Ibe who faulted Nigeria’s educational system recalled that in 1998, Nigeria started a new educational policy – the 6-3-3-4 system – where students spend six years in primary school, three years in junior school, three years in senior secondary school and four years in tertiary institution. He observed that there were acute traces of unemployment and under-employments under this policy.
According to him, “the non-fusion of proper skills has made our educational results very pedestrian, and the youths in their innumerable numbers are better described as loiterers”.
He cited poor funding of education as one of the major factors that affect the Nigerian educational system, noting that “Stakeholders comprising the researchers, teachers and lecturers are left with no option than to manage the resources at their disposal for grooming the nation’s scholars or students”.
Lamenting the ratio of students to teachers in schools, Professor Ibe said it was “high enough to threaten and extinguish the existence of student-teacher relationships”. He stated that one way to correct this malaise is to create an atmosphere of course equality in our institutions.
“This way, students get the true reflection of the prospect of each course. With this, a better pattern of career choice making can be registered. This would cure the problems of course crowding since course diversity would translate to more opportunity-spacing in the society,” he said.
Ibe noted further that it was the responsibility of students, parents, stakeholders and educators to work to enthrone a profound human capital development to attain global competitveness.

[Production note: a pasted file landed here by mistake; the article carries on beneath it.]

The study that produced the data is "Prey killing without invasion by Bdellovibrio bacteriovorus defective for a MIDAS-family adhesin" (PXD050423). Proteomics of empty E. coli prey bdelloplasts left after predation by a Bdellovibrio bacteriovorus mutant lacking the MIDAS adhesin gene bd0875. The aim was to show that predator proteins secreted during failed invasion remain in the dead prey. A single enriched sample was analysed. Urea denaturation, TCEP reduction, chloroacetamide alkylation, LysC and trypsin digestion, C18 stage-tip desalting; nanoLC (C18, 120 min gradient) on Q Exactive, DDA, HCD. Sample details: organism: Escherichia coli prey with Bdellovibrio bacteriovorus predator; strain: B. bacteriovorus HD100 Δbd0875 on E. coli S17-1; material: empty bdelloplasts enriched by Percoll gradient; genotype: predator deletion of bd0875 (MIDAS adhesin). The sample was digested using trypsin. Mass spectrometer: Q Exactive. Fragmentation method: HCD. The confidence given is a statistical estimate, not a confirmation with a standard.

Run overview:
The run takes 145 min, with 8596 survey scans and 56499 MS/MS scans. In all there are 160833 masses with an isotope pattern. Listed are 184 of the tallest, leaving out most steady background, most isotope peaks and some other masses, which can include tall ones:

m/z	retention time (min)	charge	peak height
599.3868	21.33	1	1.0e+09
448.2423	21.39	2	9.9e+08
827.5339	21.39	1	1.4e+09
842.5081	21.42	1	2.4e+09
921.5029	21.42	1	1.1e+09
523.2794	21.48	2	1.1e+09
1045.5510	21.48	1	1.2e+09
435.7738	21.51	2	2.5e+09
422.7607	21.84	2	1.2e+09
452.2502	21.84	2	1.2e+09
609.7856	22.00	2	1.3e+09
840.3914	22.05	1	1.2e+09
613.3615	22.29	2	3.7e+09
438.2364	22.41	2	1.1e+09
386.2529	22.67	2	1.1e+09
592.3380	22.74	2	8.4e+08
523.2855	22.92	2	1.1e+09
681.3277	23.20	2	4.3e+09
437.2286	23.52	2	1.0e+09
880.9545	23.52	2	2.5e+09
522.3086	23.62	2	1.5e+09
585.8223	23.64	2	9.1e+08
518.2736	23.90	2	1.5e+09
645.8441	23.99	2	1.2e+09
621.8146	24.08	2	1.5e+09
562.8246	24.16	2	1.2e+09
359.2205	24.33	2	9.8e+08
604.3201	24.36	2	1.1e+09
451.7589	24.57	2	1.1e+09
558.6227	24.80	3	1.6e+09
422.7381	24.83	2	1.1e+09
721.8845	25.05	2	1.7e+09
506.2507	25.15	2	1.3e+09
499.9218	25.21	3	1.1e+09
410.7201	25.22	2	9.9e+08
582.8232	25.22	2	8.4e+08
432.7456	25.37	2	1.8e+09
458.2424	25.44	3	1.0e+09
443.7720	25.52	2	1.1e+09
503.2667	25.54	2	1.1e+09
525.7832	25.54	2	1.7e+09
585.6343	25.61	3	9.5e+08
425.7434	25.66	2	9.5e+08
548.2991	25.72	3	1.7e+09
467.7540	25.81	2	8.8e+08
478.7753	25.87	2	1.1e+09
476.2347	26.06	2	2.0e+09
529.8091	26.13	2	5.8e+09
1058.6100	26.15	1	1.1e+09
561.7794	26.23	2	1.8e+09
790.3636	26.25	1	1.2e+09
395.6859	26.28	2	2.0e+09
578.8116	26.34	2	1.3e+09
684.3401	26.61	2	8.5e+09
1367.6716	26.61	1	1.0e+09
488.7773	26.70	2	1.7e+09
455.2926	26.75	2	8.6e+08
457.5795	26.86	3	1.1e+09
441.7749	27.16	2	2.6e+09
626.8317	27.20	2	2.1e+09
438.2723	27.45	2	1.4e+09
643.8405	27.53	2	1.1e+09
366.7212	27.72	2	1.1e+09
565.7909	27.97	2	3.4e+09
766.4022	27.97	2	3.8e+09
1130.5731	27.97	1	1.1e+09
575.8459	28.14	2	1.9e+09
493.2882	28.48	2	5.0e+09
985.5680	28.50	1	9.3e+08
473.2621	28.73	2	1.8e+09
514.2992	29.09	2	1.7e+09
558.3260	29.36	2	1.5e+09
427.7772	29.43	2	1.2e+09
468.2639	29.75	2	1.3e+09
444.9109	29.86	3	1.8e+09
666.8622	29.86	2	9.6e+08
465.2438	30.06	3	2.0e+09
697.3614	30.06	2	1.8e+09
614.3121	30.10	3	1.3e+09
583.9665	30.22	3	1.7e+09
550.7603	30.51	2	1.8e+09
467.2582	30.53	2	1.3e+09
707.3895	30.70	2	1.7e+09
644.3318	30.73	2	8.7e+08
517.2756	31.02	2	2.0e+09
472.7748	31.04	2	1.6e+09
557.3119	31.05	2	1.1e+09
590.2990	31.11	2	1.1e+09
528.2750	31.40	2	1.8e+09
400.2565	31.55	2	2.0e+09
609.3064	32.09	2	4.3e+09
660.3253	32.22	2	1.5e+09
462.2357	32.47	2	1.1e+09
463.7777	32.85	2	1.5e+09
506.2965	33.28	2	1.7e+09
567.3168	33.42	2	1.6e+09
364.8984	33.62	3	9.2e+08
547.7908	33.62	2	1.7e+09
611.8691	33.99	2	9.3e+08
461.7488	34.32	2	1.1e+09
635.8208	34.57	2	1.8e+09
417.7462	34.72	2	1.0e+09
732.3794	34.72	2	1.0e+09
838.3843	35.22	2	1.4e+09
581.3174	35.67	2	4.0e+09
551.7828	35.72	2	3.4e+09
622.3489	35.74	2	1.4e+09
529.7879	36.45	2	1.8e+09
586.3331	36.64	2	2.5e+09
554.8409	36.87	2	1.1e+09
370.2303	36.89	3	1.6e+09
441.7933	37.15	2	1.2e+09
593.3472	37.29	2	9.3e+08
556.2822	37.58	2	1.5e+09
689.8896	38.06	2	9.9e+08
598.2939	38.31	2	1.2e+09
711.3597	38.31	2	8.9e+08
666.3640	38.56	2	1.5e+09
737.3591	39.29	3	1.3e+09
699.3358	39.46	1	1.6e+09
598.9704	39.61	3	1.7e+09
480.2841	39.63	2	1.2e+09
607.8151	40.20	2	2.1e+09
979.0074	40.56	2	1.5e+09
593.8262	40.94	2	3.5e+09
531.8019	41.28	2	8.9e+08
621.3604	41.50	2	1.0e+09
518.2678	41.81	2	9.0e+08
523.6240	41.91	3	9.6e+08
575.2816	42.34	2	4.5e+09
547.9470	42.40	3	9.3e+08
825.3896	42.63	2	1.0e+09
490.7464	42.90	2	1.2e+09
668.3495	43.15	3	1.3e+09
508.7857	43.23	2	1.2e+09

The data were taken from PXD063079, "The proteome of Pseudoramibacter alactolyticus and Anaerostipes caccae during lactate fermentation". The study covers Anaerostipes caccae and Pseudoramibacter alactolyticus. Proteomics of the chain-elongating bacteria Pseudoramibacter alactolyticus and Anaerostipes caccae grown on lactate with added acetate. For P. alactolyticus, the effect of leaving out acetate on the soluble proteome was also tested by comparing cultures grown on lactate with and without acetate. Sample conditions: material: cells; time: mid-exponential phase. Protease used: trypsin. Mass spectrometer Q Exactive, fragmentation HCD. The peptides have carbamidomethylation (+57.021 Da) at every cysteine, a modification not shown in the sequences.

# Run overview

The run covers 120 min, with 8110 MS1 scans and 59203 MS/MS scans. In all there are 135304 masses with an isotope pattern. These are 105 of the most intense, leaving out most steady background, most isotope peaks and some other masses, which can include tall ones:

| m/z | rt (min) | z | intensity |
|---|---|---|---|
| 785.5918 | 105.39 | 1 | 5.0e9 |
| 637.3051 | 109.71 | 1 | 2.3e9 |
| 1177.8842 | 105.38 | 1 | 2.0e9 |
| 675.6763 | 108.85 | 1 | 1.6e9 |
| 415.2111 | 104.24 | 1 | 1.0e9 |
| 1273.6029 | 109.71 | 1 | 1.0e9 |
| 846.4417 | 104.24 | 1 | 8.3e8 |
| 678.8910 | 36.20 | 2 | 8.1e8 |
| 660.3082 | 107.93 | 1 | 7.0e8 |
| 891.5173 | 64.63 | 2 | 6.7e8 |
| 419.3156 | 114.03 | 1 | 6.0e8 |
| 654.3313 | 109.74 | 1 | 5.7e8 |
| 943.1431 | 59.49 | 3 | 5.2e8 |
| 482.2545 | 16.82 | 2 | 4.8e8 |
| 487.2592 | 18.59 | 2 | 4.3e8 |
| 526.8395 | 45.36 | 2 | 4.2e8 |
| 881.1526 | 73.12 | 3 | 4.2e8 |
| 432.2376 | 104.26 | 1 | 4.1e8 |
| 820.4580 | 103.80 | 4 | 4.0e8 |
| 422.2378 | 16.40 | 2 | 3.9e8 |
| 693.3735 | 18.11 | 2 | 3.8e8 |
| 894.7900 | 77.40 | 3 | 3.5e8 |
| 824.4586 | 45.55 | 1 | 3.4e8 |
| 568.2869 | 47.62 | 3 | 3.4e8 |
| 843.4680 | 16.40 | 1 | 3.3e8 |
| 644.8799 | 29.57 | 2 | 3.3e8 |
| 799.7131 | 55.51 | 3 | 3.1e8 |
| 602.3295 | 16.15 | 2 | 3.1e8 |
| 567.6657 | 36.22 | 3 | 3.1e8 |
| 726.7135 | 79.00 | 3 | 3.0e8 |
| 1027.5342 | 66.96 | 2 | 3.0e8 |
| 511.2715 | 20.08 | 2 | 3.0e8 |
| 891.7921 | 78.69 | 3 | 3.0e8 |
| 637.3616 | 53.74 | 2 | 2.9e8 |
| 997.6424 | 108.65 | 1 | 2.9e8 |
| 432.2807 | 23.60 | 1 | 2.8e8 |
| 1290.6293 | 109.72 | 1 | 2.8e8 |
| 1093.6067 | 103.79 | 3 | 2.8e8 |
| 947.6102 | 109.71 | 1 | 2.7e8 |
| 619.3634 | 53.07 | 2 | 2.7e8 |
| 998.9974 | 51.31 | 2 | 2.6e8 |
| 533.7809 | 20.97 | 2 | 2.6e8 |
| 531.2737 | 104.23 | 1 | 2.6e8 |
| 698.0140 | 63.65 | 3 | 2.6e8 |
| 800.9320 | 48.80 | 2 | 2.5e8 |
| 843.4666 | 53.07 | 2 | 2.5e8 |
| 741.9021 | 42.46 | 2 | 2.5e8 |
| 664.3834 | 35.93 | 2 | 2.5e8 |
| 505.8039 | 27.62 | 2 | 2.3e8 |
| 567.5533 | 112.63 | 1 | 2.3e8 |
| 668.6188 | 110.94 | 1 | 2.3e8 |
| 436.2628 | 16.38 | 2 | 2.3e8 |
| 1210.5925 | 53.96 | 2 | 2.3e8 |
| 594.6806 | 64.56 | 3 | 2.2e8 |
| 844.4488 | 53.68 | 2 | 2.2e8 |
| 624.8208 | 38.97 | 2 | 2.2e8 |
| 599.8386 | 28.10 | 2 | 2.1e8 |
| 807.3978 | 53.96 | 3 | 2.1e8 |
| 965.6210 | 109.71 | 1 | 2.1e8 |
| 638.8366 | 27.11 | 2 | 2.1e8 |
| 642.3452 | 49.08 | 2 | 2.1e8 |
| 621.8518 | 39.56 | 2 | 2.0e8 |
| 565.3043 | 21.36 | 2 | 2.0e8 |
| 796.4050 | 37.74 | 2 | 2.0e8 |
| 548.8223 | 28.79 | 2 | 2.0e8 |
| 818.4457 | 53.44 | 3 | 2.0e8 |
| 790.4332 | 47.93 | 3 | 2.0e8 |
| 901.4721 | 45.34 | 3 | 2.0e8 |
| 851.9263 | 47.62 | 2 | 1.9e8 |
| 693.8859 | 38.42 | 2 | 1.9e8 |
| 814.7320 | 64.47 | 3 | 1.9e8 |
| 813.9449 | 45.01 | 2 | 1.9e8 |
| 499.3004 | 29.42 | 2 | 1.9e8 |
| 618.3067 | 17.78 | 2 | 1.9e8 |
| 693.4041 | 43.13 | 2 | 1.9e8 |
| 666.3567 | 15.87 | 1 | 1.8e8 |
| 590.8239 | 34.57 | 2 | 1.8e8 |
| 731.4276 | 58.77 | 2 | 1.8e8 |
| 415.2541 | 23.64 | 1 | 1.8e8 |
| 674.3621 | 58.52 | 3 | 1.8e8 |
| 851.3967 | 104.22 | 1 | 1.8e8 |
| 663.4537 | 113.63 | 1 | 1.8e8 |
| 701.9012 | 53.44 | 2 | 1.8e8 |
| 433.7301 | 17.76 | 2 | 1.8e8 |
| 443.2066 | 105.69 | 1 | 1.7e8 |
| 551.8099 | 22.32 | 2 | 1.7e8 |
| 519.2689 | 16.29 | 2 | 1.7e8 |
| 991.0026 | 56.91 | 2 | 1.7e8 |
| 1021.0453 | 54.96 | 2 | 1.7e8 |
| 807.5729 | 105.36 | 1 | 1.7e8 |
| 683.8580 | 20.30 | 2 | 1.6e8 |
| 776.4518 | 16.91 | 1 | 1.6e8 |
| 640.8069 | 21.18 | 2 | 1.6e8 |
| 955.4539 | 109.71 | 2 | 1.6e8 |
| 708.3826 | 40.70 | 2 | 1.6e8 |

In a remark, former governor of Central Bank of Nigeria, Professor Chukwuma Soludo, emphasised the need for recruitment of qualified teachers, promotion of teachers and appointment of vice-chancellors on merit. He said teaching is a vocation and not simply a job opportunity for anyone seeking employment. “Recruitment of teachers, their promotion and appointment of vice-chancellors must be based on merit for a better result in our institutions,” he said.
Prof. Okeke-Uzodike and Prof. Charles Soludo
Earlier in a welcome address, the executive director of Afriheritage, Professor Ufo Okeke-Uzodike, said the event was conceived to imbue participants with understanding of higher education in Nigeria and options on improving quality and repositioning Nigerian graduates for improved productivity and global competitiveness.
He lamented the poor budgetary allocation to education by the Nigerian government, saying, “currently, in 2018, the Buhari government’s budget allocation for education is 7.04 percent. This is the lowest percentage allocation in more than a decade. Although the United Nations recommends 26 percent, no Nigerian government has ever come close to half of the recommendation.”
Professor Okeke-Uzodike explained that the “net effect is that the Nigerian educational system is far weaker in 2018 than it was a few decades ago,” adding that the “Nigerian graduates are no longer employable because of years of indolence and corruption in our educational system”.